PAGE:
Moving the U.S. embassy to Jerusalem would confer no substantial benefit to Israel.
By Shalom Lipner / Politico
May 18, 2017
[President Trump] could authorize the move because he wants to keep his campaign promise, because America prides itself in doing the honorable thing or just because it makes sense. But he shouldn’t do it as a misplaced favor to the people of Israel. They can live without it. Especially now, in light of new allegations about Trump sharing confidential data with Russia, it’s clear that efforts to build Israeli confidence in his leadership can be invested more intelligently.
[Ed. note: There are 82 foreign embassies in Israel, none of them in Jerusalem.]
Presidents are used to receiving unsolicited advice. Here’s something for President Donald Trump to ponder as he packs his bags for Israel: Many Israelis really don’t care whether the United States moves its embassy to Jerusalem.
Latest reports now suggest that Trump has decided to forestall such a move for the forseeable future. His path to this destination, after indications that he would eschew the example of all his predecessors, has been tortuous.
Celebrating Israel’s 69th independence day at the White House, Vice President Mike Pence recently reprised administration rhetoric on the matter. “The president of the United States, as we speak,” he told applauding party-goers in the Indian Treaty Room, “is giving serious consideration into moving the American embassy in Tel Aviv to Jerusalem.” Secretary of State Rex Tillerson struck a more tentative figure over the weekend, possibly foreshadowing Trump’s plans to indeed exercise his presidential waiver and leave the embassy where it stands. When Tillerson tried passing the buck, suggesting that Israel might view the move as “perhaps a distraction” to a peace initiative, Prime Minister Benjamin Netanyahu fired back that “the contrary” was in fact true. Adding to the confusion, U.S. Ambassador to the United Nations Nikki Haley told the Christian Broadcasting Network on Tuesday, “Obviously, I believe that the capital should be Jerusalem and the embassy should be moved to Jerusalem because if you look at all their government is in Jerusalem. So much of what goes on is in Jerusalem and I think we have to see that for what it is.”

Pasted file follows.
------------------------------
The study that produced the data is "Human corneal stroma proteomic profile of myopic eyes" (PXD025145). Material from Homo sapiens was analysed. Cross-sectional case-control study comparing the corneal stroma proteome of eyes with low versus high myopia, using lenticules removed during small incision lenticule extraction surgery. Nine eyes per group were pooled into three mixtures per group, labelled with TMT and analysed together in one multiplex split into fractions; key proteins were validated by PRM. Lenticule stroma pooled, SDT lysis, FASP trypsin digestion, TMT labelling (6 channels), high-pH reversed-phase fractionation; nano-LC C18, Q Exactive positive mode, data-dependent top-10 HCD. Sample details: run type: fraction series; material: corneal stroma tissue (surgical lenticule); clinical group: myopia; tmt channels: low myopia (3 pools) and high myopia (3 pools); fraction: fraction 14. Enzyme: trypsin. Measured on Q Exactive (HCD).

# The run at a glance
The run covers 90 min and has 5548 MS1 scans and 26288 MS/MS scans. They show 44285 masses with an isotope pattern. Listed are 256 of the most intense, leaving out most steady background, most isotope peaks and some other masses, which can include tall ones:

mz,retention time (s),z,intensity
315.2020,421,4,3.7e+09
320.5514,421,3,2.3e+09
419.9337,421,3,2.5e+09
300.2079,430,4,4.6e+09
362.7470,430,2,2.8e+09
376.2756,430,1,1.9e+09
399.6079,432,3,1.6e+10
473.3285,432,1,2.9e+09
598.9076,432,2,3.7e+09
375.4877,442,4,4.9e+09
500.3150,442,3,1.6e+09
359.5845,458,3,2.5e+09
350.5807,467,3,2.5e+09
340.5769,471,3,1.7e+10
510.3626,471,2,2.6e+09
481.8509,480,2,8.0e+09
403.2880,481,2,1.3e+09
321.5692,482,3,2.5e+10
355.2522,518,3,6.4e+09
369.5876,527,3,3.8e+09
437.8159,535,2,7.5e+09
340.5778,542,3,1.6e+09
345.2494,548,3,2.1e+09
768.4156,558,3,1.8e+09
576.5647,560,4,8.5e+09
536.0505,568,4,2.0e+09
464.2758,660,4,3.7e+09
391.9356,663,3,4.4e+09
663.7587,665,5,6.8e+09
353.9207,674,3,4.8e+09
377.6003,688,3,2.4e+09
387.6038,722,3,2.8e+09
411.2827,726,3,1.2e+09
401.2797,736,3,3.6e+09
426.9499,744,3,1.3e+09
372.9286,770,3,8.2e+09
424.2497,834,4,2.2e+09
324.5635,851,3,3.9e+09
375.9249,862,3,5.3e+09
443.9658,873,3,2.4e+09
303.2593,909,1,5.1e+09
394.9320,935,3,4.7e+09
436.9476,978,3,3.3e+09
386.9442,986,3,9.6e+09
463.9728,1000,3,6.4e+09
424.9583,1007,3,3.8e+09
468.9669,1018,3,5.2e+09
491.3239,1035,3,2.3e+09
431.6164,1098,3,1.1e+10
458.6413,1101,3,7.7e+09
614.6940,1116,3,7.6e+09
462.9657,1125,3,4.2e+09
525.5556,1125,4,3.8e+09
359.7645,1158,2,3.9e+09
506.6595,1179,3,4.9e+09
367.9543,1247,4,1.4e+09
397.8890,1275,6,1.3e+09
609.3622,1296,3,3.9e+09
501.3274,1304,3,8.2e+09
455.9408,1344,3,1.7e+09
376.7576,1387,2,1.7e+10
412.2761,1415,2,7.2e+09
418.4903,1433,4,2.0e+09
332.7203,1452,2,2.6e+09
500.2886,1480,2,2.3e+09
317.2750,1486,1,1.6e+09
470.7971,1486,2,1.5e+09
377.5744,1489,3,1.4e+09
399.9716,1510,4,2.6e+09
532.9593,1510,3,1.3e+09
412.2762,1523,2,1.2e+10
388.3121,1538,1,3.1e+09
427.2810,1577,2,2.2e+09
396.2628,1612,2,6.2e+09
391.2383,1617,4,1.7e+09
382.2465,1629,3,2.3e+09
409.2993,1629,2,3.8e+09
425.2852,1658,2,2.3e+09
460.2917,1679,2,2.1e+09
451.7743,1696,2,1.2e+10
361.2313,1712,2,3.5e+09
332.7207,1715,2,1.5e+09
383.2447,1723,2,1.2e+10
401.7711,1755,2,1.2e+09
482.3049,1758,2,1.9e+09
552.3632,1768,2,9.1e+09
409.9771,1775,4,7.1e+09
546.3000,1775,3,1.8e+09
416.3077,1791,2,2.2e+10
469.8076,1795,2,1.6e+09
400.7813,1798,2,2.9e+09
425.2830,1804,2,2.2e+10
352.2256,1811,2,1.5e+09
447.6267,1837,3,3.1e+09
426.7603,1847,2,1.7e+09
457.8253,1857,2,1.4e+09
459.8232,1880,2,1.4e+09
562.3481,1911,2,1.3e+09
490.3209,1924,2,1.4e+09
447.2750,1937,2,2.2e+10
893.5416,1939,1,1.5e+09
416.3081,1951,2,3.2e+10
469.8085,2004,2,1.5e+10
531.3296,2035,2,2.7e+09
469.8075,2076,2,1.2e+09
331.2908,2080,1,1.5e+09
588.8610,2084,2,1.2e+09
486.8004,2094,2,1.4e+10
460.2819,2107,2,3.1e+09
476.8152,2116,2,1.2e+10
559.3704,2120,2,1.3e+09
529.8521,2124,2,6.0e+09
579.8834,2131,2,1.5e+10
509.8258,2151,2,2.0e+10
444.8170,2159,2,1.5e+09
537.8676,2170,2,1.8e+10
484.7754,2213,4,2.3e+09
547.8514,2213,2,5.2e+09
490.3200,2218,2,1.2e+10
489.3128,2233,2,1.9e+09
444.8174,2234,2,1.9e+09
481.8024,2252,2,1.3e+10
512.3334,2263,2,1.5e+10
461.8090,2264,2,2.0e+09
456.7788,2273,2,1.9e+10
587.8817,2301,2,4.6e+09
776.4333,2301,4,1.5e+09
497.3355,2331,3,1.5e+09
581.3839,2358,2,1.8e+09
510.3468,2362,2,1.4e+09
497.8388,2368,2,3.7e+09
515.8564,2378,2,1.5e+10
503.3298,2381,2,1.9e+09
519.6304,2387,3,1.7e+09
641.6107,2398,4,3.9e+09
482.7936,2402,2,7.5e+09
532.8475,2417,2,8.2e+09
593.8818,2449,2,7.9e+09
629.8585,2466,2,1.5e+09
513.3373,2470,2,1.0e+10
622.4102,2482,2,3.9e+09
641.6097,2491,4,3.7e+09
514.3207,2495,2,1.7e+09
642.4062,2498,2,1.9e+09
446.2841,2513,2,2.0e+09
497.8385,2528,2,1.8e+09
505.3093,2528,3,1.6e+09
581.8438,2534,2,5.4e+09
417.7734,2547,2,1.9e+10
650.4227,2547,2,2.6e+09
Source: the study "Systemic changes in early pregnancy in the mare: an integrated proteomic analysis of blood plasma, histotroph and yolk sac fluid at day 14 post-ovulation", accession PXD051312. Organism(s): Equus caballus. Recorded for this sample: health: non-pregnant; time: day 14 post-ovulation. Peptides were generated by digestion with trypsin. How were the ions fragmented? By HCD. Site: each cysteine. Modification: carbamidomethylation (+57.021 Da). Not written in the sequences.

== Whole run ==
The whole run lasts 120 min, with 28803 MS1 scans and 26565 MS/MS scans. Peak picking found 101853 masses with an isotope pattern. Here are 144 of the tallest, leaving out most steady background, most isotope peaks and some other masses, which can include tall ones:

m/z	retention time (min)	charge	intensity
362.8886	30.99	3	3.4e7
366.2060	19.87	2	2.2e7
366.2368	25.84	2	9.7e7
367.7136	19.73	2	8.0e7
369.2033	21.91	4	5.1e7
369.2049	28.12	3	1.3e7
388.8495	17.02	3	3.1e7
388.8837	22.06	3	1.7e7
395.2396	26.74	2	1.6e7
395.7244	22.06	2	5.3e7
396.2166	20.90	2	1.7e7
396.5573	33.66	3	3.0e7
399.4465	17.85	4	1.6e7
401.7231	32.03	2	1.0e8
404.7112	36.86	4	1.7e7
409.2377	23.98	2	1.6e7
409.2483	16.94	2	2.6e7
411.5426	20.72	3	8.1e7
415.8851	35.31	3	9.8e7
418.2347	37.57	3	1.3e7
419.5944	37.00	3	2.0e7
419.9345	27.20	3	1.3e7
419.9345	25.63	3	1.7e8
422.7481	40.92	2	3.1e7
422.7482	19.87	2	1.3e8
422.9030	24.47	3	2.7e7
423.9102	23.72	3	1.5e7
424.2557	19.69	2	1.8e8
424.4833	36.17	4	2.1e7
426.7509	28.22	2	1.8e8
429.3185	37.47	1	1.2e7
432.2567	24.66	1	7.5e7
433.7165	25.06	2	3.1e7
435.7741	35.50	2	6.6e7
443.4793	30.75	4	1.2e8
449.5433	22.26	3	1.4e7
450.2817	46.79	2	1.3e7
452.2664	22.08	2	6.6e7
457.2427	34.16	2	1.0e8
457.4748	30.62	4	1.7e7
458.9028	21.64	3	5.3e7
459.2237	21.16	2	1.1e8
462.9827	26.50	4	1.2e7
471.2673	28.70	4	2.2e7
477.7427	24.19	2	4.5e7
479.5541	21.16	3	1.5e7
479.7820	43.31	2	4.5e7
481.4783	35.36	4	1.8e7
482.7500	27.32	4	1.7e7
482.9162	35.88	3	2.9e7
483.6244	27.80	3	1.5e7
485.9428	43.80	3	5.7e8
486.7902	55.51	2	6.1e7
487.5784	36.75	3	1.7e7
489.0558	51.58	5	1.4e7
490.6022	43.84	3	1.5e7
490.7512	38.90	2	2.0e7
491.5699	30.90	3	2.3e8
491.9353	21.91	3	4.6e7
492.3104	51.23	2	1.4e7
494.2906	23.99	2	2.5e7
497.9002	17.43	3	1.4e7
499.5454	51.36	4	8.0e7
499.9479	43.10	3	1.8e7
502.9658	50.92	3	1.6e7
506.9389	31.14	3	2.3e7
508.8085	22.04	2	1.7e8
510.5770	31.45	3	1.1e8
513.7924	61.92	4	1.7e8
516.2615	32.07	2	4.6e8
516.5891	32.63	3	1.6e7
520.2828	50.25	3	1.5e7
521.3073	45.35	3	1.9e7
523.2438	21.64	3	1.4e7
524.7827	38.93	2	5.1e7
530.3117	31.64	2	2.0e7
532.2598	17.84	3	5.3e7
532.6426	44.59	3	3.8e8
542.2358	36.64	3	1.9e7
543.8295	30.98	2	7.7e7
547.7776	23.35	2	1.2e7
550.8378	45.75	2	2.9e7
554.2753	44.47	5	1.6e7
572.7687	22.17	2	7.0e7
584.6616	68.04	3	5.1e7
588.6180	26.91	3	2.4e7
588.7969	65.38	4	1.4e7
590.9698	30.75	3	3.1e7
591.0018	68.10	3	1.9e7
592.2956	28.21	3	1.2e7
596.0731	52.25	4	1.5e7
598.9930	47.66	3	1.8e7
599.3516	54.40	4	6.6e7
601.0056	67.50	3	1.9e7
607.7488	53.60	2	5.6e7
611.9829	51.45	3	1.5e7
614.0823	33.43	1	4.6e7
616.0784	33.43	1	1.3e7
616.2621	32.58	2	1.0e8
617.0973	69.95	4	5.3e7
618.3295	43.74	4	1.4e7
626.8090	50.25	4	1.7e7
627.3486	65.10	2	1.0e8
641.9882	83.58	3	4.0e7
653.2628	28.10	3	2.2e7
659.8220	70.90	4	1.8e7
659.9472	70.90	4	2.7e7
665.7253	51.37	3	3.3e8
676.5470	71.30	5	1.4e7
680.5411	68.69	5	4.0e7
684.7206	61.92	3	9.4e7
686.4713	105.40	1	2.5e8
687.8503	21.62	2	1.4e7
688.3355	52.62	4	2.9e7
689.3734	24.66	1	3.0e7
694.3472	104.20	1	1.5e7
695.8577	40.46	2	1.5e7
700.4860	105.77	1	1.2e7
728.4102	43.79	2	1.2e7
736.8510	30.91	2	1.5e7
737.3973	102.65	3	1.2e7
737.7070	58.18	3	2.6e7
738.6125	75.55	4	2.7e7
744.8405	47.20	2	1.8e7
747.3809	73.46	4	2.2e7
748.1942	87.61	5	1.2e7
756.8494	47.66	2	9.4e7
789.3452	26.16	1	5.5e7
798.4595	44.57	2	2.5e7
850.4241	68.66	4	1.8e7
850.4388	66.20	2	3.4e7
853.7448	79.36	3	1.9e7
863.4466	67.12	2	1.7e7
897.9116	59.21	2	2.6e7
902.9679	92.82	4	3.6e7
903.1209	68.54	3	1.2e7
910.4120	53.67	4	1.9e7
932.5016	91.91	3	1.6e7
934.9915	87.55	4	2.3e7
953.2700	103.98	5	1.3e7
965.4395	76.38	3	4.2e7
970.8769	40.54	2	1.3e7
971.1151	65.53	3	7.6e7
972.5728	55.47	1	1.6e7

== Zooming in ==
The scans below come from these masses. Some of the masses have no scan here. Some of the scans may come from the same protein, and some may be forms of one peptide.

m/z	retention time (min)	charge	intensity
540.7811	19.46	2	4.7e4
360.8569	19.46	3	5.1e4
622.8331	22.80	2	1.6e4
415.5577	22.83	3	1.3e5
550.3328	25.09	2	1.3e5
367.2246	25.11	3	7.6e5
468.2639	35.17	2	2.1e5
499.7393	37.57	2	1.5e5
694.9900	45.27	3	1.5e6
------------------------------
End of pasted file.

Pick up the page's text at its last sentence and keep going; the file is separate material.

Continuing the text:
To be sure, a rare consensus of Israeli Jews endorses Jerusalem as their nation’s capital. They feel strongly that all friends of Israel — first and foremost among them, the United States — should also confer this status on the original City upon a Hill. In their eyes, documents like last month’s UNESCO resolution, which branded Israel as an “occupying Power” in Jerusalem, are not only prejudicial and offensive, but they fly in the face of Israel’s bona fide legal and historical rights in the holy city.
If you engage Israelis in conversation, however, many of them express ambivalence about the embassy question. While they believe unabashedly that all foreign missions should be situated in Jerusalem, they largely reject any portrayal of this project as some form of “concession” to Israel. Few would be willing to proffer any substantial quid in return for what is regarded as little more than a symbolic quo.